Thursday, April 11, 2013

You never forget your first

The "firsts" in our life tend to stick with us. Well, the ones we remember stick with us. I don't remember my first word, "Mom" according to my mother and "more" according to my Dad, my first step, taken later than they had hoped and earlier than they later wished, or, my first Dairy Cream, from Mom's cone in the car when I was supposed to be breast feeding and she was supposed to be making sure her cone was safe from me. I do, however, remember my first real fist fight.
I was 10 years old and in my first term at Hillside Boarding School in Bulawayo, Southern Rhodesia. I surprised how much I liked Hillside. I was surprised to find I liked being responsible for my own "stuff." I liked being able to choose my new friends. I even liked pitting my wits against the Masters (Boarding School Adult Supervisors who lived with us) and never complained when they won and I received the obligatory "6 of the best" from the government sanctioned leather strap. However, what caught me off guard was discovering there was a "shadow government" made up of the "head boy" and his followers.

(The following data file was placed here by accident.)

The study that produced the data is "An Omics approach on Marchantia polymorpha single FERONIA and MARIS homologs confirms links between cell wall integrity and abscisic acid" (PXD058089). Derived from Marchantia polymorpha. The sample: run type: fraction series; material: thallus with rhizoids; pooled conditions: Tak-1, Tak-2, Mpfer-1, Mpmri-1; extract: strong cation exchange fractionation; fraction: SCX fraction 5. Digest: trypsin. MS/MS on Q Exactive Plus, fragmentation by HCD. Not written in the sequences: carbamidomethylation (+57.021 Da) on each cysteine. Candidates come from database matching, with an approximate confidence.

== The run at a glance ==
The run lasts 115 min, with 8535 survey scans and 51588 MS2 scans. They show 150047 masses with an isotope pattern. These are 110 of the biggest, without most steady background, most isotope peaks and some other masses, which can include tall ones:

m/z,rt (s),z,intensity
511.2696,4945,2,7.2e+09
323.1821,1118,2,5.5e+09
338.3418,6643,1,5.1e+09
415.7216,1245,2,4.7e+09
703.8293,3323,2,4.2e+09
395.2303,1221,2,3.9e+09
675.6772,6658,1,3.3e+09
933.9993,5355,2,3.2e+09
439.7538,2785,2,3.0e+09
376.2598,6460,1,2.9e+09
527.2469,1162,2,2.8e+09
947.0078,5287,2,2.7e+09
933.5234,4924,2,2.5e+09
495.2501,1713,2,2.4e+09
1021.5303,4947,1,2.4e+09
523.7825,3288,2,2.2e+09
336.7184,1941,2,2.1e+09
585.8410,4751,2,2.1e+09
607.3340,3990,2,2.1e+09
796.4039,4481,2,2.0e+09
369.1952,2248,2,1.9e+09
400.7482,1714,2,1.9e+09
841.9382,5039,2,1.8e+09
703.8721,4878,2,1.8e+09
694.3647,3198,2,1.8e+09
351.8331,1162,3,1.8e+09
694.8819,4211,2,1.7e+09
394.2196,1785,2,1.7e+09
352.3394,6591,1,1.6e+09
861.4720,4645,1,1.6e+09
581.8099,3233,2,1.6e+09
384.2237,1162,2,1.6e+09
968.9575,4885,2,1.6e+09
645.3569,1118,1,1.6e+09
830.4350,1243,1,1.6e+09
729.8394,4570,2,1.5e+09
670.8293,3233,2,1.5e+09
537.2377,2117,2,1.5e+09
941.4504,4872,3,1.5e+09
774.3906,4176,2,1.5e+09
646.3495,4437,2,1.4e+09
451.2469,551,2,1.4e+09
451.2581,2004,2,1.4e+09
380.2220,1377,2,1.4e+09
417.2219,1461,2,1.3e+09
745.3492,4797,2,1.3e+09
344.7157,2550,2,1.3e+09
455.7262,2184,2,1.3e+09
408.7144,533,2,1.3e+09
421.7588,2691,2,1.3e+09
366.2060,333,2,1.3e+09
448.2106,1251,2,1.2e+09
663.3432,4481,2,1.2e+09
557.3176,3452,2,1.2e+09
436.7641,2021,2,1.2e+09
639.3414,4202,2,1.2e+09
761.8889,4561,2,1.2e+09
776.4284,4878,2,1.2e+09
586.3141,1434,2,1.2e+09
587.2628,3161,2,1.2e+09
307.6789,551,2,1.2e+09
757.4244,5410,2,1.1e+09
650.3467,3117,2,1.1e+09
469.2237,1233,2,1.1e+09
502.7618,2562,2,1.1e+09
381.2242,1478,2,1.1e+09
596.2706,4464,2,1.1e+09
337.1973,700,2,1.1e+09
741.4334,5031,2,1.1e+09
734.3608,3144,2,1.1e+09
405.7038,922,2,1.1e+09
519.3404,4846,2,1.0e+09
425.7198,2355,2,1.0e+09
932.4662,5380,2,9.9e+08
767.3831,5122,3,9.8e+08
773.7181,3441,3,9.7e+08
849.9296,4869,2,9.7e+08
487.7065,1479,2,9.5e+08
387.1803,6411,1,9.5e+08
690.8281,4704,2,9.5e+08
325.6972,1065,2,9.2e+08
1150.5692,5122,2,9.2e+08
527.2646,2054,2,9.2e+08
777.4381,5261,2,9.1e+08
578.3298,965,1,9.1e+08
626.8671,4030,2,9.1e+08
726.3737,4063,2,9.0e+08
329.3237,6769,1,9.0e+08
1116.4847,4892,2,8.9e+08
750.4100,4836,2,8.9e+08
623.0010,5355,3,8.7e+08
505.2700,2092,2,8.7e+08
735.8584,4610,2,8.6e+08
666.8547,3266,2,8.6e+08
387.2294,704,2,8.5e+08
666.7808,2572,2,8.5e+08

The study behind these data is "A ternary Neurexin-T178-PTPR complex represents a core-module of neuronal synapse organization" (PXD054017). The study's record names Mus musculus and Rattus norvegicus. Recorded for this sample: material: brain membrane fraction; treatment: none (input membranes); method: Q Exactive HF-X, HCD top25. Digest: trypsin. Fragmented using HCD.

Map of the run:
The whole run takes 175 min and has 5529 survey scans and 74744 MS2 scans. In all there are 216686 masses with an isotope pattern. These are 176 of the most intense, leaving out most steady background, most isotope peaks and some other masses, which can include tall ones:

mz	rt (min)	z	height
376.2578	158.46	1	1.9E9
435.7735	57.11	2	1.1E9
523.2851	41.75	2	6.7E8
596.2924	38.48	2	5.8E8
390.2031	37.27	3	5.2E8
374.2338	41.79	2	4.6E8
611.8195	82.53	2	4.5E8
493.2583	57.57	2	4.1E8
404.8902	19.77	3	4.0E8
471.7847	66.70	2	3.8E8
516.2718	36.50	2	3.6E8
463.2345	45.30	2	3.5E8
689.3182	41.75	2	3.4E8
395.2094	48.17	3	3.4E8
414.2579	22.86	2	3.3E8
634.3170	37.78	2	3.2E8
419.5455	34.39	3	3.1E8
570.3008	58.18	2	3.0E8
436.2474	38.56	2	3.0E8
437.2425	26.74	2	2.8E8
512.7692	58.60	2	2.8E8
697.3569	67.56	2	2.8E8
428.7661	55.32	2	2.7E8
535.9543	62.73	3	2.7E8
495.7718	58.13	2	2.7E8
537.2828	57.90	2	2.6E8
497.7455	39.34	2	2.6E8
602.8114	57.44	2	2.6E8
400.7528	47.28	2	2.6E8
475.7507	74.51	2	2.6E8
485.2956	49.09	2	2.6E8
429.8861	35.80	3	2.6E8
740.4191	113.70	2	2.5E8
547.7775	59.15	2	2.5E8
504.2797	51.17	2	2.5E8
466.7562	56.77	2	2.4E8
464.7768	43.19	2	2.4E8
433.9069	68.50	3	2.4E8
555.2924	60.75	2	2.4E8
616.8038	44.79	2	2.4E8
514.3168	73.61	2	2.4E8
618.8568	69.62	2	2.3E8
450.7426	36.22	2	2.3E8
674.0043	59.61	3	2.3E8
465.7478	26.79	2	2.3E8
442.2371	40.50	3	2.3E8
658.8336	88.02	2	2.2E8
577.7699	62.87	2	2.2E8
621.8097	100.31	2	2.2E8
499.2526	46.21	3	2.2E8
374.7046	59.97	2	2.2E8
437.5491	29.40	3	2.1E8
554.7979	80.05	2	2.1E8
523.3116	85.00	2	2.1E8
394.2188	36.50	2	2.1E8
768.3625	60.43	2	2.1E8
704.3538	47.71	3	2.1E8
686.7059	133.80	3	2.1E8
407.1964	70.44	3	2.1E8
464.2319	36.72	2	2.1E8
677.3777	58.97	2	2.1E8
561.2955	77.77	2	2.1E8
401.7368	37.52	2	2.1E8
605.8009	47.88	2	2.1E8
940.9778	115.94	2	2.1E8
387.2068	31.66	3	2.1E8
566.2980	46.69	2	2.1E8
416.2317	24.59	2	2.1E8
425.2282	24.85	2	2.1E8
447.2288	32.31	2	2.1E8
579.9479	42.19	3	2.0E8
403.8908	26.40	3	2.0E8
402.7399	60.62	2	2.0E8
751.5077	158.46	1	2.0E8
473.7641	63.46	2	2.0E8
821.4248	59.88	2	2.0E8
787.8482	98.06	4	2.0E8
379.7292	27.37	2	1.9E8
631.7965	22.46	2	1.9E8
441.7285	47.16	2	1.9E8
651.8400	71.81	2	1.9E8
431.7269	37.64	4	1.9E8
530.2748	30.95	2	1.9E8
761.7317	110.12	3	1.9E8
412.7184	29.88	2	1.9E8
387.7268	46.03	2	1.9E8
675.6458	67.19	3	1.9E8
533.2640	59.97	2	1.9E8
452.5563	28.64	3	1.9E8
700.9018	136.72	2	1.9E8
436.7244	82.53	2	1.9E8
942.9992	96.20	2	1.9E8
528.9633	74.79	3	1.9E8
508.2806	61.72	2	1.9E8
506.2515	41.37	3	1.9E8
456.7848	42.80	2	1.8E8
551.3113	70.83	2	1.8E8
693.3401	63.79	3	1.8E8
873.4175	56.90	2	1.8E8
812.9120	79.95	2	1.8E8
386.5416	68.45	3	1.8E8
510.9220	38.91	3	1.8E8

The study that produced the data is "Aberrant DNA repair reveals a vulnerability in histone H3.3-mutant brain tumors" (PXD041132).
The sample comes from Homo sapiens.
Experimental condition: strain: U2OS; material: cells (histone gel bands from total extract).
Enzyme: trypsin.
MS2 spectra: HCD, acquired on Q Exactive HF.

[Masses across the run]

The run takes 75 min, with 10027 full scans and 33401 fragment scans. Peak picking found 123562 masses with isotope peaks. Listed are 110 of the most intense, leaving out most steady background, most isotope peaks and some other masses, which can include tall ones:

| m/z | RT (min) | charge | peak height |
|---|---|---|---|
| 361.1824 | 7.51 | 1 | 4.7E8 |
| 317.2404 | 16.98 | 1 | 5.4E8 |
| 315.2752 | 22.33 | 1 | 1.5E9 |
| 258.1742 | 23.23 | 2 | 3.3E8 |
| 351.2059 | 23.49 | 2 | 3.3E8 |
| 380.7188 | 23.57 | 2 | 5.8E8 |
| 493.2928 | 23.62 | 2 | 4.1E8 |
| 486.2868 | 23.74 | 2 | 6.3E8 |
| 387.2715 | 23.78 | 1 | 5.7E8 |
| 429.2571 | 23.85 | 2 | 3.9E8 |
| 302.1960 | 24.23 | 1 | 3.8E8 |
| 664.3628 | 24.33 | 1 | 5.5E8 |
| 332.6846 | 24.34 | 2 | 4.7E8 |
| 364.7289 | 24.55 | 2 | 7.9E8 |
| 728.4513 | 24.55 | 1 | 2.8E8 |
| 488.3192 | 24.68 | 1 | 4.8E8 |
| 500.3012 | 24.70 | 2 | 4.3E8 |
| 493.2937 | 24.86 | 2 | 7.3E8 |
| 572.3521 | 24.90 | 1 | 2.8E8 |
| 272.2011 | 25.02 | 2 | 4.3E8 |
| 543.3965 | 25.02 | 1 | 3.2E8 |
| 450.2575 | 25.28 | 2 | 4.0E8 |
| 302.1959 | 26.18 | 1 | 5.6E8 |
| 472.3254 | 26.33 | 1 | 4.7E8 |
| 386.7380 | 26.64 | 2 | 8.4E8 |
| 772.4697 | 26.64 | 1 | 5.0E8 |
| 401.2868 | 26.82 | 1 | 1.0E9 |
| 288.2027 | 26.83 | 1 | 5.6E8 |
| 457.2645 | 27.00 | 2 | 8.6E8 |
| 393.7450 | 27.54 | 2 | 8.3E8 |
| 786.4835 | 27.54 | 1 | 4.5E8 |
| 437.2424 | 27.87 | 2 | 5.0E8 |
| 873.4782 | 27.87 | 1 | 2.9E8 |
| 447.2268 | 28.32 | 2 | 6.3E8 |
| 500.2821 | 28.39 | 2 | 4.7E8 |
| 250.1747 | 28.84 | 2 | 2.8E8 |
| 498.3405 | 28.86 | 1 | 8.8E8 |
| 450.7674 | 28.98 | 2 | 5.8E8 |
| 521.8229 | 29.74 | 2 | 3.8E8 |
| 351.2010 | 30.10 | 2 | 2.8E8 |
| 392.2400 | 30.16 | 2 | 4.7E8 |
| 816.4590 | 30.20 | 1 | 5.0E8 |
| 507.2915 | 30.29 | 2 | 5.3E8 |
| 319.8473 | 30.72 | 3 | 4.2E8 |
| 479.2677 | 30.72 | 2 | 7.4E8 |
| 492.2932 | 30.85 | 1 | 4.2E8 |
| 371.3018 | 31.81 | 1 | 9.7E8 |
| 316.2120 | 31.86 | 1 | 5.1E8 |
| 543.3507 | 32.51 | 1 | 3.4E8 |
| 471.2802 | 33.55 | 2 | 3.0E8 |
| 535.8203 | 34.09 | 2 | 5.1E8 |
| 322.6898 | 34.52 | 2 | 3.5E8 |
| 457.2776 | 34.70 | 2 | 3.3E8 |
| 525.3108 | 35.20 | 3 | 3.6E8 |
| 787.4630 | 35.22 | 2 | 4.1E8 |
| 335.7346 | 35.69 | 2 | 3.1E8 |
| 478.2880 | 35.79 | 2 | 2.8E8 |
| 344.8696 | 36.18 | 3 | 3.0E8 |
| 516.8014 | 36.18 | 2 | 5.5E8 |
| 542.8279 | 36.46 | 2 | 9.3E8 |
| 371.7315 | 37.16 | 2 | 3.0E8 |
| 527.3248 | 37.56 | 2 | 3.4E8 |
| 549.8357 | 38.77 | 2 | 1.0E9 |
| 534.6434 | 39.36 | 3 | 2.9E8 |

I was two weeks into my first Term when on the way to the swimming pool for Phys Ed I was surrounded by my fellow students and, pushing his way through the crowd, faced by a big blond haired blue eyed Swede named Danny Svoboda. What I did not know was that other boys had challenged Danny's leadership by saying, "The Yank is going to beat you up then he will be in charge." So, when he started our 'conversation' with, "Hit me" I did what my Father had always taught me, I hit him first.
The brief exchange of blows, which led me to believe I was not going to be the one left standing, was terminated by a warning cry that the teacher was coming. Young bodies ran in all directions and Danny, looking back and seeing me standing bewildered on the track, grabbed my arm and yelled, "This way or he will catch us out of class." I leaned a couple short cuts to the swimming pool that day. More than that I formed my first friendship in Africa.
Conflict is never fun and settling a conflict with violence is rarely recommended. But that day I learned respect for your opponent in the midst of conflict could often be your best tool for future benefit. 
As followers of Jesus we are inherently in conflict with our culture. When we respect the people who hold alternate views to life while holding firmly to our faith we are much more likely to make friends of the people of this world while offering them the entry to ours. 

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